On The 2020 State of Remote Work Survey (S01E04)
Updated: May 5, 2020
Buffer is a fully distributed organization of 85 people living and working in 15 countries around the world, as well as co-host of the MakeWorkWork podcast.
For the last few years, Buffer publishes a State of Remote Work Research report (https://lp.buffer.com/state-of-remote-work-2020). In this episode we explore the key insights and their meaning for the future of work.
Background on the research project and Buffer's own commitment to being fully remote
What respondents think about remote work
The main benefits and the top challenges of remote work
Why some people don’t recommend remote work
Recommendations for communicating asynchronously
How to make collaboration and communication flow better
Flexibility (of schedule and location) as well as not having to commute are the biggest benefit to remote work.
Remote workers in remote organizations (where everyone work from home) struggle mostly with loneliness and the inability to unplug, with challenges in collaboration being more common in organizations with a mix of remote and office workers.
Remote workers are largely happy to work from home, especially those who work at least three-quarters of their time at home. People who worked remotely more than 76% of the time were very happy with the amount of time they worked remotely versus people who worked up to 75% of the time - they wanted to work more. Those who worked less than 25% of the time working remotely were the most adamant ones that they really wanted to work remotely more often.
"The perfect scenario for people to be unhappy is if they are constantly working remotely, and most of the rest of their team is in an office or part of their team has an office and they feel excluded, or the communication channels aren't set up properly and the processes aren't in place."
If you have people in the office and other remotes, have everyone on their own laptop. This puts everyone on an equal footing. Everyone can see and hear and it's easy for everyone to raise their hand or speak up.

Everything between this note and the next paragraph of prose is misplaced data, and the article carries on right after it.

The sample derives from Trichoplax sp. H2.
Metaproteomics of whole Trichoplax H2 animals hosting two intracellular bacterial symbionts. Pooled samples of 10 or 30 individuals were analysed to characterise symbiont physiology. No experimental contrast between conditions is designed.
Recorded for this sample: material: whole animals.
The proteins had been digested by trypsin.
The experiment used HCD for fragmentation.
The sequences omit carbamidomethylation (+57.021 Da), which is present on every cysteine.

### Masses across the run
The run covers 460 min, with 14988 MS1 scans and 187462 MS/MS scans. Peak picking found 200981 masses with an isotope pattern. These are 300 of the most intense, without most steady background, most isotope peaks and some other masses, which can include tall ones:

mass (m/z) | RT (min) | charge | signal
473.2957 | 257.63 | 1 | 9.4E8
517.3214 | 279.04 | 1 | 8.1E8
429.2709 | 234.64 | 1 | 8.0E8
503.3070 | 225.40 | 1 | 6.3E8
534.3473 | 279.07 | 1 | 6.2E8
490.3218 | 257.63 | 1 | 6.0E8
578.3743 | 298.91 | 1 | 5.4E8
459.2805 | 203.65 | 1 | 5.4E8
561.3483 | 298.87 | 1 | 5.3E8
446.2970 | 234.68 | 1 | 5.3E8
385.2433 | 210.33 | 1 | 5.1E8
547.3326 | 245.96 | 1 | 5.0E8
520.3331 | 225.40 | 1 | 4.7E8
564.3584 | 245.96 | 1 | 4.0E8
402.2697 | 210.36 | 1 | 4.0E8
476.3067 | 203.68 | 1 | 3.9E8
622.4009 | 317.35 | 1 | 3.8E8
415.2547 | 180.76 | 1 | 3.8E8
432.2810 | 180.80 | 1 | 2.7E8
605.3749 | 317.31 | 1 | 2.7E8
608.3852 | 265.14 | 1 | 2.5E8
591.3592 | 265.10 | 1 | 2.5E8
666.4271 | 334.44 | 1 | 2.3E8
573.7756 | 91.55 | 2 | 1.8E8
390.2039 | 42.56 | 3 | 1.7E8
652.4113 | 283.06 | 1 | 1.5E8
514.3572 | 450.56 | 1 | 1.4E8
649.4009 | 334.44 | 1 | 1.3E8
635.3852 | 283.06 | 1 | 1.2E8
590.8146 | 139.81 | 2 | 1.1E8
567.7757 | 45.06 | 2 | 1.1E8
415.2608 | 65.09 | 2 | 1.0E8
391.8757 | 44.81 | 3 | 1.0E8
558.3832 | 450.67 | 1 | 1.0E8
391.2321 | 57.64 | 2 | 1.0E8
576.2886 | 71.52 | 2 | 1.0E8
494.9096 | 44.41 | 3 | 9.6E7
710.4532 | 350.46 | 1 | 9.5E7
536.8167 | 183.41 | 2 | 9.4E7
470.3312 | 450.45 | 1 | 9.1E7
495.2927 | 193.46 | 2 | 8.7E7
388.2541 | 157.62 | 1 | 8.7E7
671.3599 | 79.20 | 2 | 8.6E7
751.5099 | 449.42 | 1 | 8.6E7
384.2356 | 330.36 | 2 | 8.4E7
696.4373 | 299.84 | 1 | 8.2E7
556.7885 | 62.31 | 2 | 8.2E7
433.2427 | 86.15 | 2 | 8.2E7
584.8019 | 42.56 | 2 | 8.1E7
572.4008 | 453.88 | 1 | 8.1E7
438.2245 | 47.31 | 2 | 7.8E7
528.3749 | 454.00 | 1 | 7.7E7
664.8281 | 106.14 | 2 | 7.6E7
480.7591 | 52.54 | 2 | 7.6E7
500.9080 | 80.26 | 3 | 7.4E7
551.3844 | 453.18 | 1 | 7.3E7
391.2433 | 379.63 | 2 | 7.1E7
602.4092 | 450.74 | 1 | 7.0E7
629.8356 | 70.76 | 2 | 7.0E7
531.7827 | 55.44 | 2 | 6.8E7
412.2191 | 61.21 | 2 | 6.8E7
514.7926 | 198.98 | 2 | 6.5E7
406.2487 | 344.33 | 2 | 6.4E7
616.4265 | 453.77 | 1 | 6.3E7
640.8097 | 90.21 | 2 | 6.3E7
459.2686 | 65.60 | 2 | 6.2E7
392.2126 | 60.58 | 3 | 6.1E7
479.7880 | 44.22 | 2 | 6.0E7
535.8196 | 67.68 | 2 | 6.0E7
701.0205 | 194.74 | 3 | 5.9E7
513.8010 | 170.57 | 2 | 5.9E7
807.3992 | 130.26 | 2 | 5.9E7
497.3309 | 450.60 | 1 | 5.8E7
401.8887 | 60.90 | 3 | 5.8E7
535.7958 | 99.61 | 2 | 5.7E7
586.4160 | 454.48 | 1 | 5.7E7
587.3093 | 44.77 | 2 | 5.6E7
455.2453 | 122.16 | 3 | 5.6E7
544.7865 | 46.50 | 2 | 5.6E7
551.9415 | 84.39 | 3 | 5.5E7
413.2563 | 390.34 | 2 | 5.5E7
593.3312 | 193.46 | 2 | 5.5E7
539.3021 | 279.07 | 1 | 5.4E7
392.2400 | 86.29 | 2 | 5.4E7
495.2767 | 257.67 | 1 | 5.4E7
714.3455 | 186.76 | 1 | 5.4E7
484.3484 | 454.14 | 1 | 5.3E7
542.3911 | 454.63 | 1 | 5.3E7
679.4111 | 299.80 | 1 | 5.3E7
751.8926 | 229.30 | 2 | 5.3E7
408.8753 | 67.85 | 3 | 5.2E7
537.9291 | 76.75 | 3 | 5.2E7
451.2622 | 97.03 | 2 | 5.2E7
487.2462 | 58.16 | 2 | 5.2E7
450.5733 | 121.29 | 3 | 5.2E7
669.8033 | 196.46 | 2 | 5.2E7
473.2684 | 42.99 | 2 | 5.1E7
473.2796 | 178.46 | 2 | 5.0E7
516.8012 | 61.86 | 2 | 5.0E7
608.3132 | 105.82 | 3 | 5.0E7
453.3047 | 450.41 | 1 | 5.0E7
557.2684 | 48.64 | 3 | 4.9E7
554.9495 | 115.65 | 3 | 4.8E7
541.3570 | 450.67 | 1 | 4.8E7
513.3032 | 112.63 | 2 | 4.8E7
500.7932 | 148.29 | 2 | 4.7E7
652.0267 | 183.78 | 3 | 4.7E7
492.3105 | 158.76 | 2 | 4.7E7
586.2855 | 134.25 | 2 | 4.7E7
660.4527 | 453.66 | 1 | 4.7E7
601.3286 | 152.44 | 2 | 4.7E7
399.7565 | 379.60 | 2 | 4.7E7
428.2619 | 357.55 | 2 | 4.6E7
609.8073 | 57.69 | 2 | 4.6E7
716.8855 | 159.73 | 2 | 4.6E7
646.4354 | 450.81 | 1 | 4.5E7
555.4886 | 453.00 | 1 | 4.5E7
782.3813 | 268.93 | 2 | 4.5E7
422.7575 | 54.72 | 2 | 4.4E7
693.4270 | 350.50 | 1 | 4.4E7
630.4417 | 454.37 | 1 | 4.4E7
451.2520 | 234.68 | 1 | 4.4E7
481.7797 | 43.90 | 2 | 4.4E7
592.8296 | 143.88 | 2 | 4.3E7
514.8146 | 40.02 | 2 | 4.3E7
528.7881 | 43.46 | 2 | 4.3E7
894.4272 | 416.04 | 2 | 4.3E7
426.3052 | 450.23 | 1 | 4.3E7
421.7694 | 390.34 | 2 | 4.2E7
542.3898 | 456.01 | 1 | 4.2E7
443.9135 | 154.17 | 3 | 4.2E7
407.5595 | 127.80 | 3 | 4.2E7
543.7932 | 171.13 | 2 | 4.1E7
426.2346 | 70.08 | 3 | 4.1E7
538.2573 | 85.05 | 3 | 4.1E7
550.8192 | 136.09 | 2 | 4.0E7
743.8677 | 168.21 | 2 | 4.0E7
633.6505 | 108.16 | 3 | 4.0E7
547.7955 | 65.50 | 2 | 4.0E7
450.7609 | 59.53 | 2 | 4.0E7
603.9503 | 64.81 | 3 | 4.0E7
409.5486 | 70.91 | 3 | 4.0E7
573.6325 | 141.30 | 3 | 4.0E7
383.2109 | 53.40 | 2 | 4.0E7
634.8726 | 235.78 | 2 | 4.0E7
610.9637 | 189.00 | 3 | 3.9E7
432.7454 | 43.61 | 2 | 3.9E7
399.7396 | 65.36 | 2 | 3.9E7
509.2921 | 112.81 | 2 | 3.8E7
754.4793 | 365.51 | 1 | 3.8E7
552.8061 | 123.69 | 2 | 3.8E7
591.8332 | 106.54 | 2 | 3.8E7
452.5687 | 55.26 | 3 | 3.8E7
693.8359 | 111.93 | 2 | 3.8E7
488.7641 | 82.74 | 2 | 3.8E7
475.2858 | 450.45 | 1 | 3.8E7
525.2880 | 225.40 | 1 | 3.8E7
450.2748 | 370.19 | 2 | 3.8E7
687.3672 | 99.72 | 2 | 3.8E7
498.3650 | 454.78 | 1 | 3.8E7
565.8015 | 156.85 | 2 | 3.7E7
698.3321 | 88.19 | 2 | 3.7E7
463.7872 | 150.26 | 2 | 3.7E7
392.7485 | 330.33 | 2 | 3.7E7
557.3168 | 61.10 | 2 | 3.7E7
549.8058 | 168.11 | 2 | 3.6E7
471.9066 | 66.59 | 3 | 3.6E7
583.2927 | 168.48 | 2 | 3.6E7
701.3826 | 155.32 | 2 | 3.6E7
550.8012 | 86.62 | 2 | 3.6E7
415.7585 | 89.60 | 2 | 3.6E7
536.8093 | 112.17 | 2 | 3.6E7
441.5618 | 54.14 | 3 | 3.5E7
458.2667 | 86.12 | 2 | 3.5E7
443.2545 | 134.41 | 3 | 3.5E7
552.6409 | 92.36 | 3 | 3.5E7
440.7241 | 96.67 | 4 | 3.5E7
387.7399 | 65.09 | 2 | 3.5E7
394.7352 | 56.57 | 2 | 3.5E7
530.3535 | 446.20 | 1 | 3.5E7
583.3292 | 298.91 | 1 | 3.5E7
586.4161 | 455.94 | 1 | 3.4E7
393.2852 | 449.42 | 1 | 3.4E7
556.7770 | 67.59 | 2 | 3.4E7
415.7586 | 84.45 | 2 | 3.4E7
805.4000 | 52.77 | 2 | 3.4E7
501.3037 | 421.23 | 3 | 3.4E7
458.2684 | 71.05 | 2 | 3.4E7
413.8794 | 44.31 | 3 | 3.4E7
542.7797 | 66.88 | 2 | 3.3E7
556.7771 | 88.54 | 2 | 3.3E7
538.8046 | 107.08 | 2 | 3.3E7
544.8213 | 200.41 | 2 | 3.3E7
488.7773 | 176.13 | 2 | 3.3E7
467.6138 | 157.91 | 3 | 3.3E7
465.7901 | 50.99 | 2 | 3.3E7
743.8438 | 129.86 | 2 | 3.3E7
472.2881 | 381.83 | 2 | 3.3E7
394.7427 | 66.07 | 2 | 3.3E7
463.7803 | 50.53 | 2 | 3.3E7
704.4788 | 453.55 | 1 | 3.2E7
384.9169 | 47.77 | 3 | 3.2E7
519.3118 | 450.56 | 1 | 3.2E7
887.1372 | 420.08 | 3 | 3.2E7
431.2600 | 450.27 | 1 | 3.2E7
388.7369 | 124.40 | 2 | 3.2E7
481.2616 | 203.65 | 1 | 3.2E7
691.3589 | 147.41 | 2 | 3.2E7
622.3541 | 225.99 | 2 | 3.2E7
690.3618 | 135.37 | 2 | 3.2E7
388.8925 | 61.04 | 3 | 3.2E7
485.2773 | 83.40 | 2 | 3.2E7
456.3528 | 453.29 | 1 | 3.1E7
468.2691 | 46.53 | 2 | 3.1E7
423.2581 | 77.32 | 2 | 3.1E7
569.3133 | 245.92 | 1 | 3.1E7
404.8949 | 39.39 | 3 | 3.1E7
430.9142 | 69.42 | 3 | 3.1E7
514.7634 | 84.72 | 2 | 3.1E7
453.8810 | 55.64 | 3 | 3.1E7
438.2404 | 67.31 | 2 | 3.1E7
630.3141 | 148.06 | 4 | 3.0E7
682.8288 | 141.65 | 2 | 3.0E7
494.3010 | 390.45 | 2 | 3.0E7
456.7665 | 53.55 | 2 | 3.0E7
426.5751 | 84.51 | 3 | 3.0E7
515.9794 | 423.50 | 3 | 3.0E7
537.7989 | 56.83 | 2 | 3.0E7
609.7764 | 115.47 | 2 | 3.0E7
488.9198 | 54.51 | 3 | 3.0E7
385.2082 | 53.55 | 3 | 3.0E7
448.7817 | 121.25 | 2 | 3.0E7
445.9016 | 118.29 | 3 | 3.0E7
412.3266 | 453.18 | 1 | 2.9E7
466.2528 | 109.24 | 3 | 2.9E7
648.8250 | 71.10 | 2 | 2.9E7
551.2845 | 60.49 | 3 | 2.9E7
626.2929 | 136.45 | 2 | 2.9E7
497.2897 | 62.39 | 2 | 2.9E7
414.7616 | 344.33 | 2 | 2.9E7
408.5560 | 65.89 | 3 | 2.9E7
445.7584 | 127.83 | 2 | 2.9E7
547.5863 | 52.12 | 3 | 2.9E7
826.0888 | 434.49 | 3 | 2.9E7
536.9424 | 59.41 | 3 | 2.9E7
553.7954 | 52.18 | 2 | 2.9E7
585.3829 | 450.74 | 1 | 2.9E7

The unofficial motto at Buffer is "a remote worker can work wherever they feel happiest and most productive"
When Buffer had only a dozen employees, they had to make a decision: "Should we just move here and have an office?' Our CEO, Joel consulted with someone who said "you want to go fully either way: either have an office and everyone's in the office or not. (...) that that was quite spot on because then that way everyone is on an equal playing ground. Joel and and the rest of the team decided on fully remote. (...). We have been fully remote since then. We hire people wherever they live, regardless of country or time zone"
A study showed that for "commuters in Europe’s major cities say the journey to work is more likely to be stressful than their actual jobs". (source)
Activities that can help fostering a sense of togetherness: all hands online, photo sharing, random 1-1 with people in the organization;
Asynchronous (not in real-time) communication is key: not just for people in the same time zone who should be able to communicate whenever they want, but everyone should be able to communicate whenever they want, depending on their time zone. With videoconference and instant messaging, it's difficult to really get work done because you're expected to be responding to all day.
To make it work, employees myust share the whole message, a lot of context, and make sure that the person will be able to understand what is needed from them by the time they reply.
Buffe uses use asynchronous work and communication heavily because it works a lot better with everyone's time zones and it is more inclusive "because you're letting everyone have a voice instead of the loudest voice in a meeting or whoever might be online right now because of their time zone"
More workplace culture articles at https://open.buffer.com/
The MakeWorkWork podcast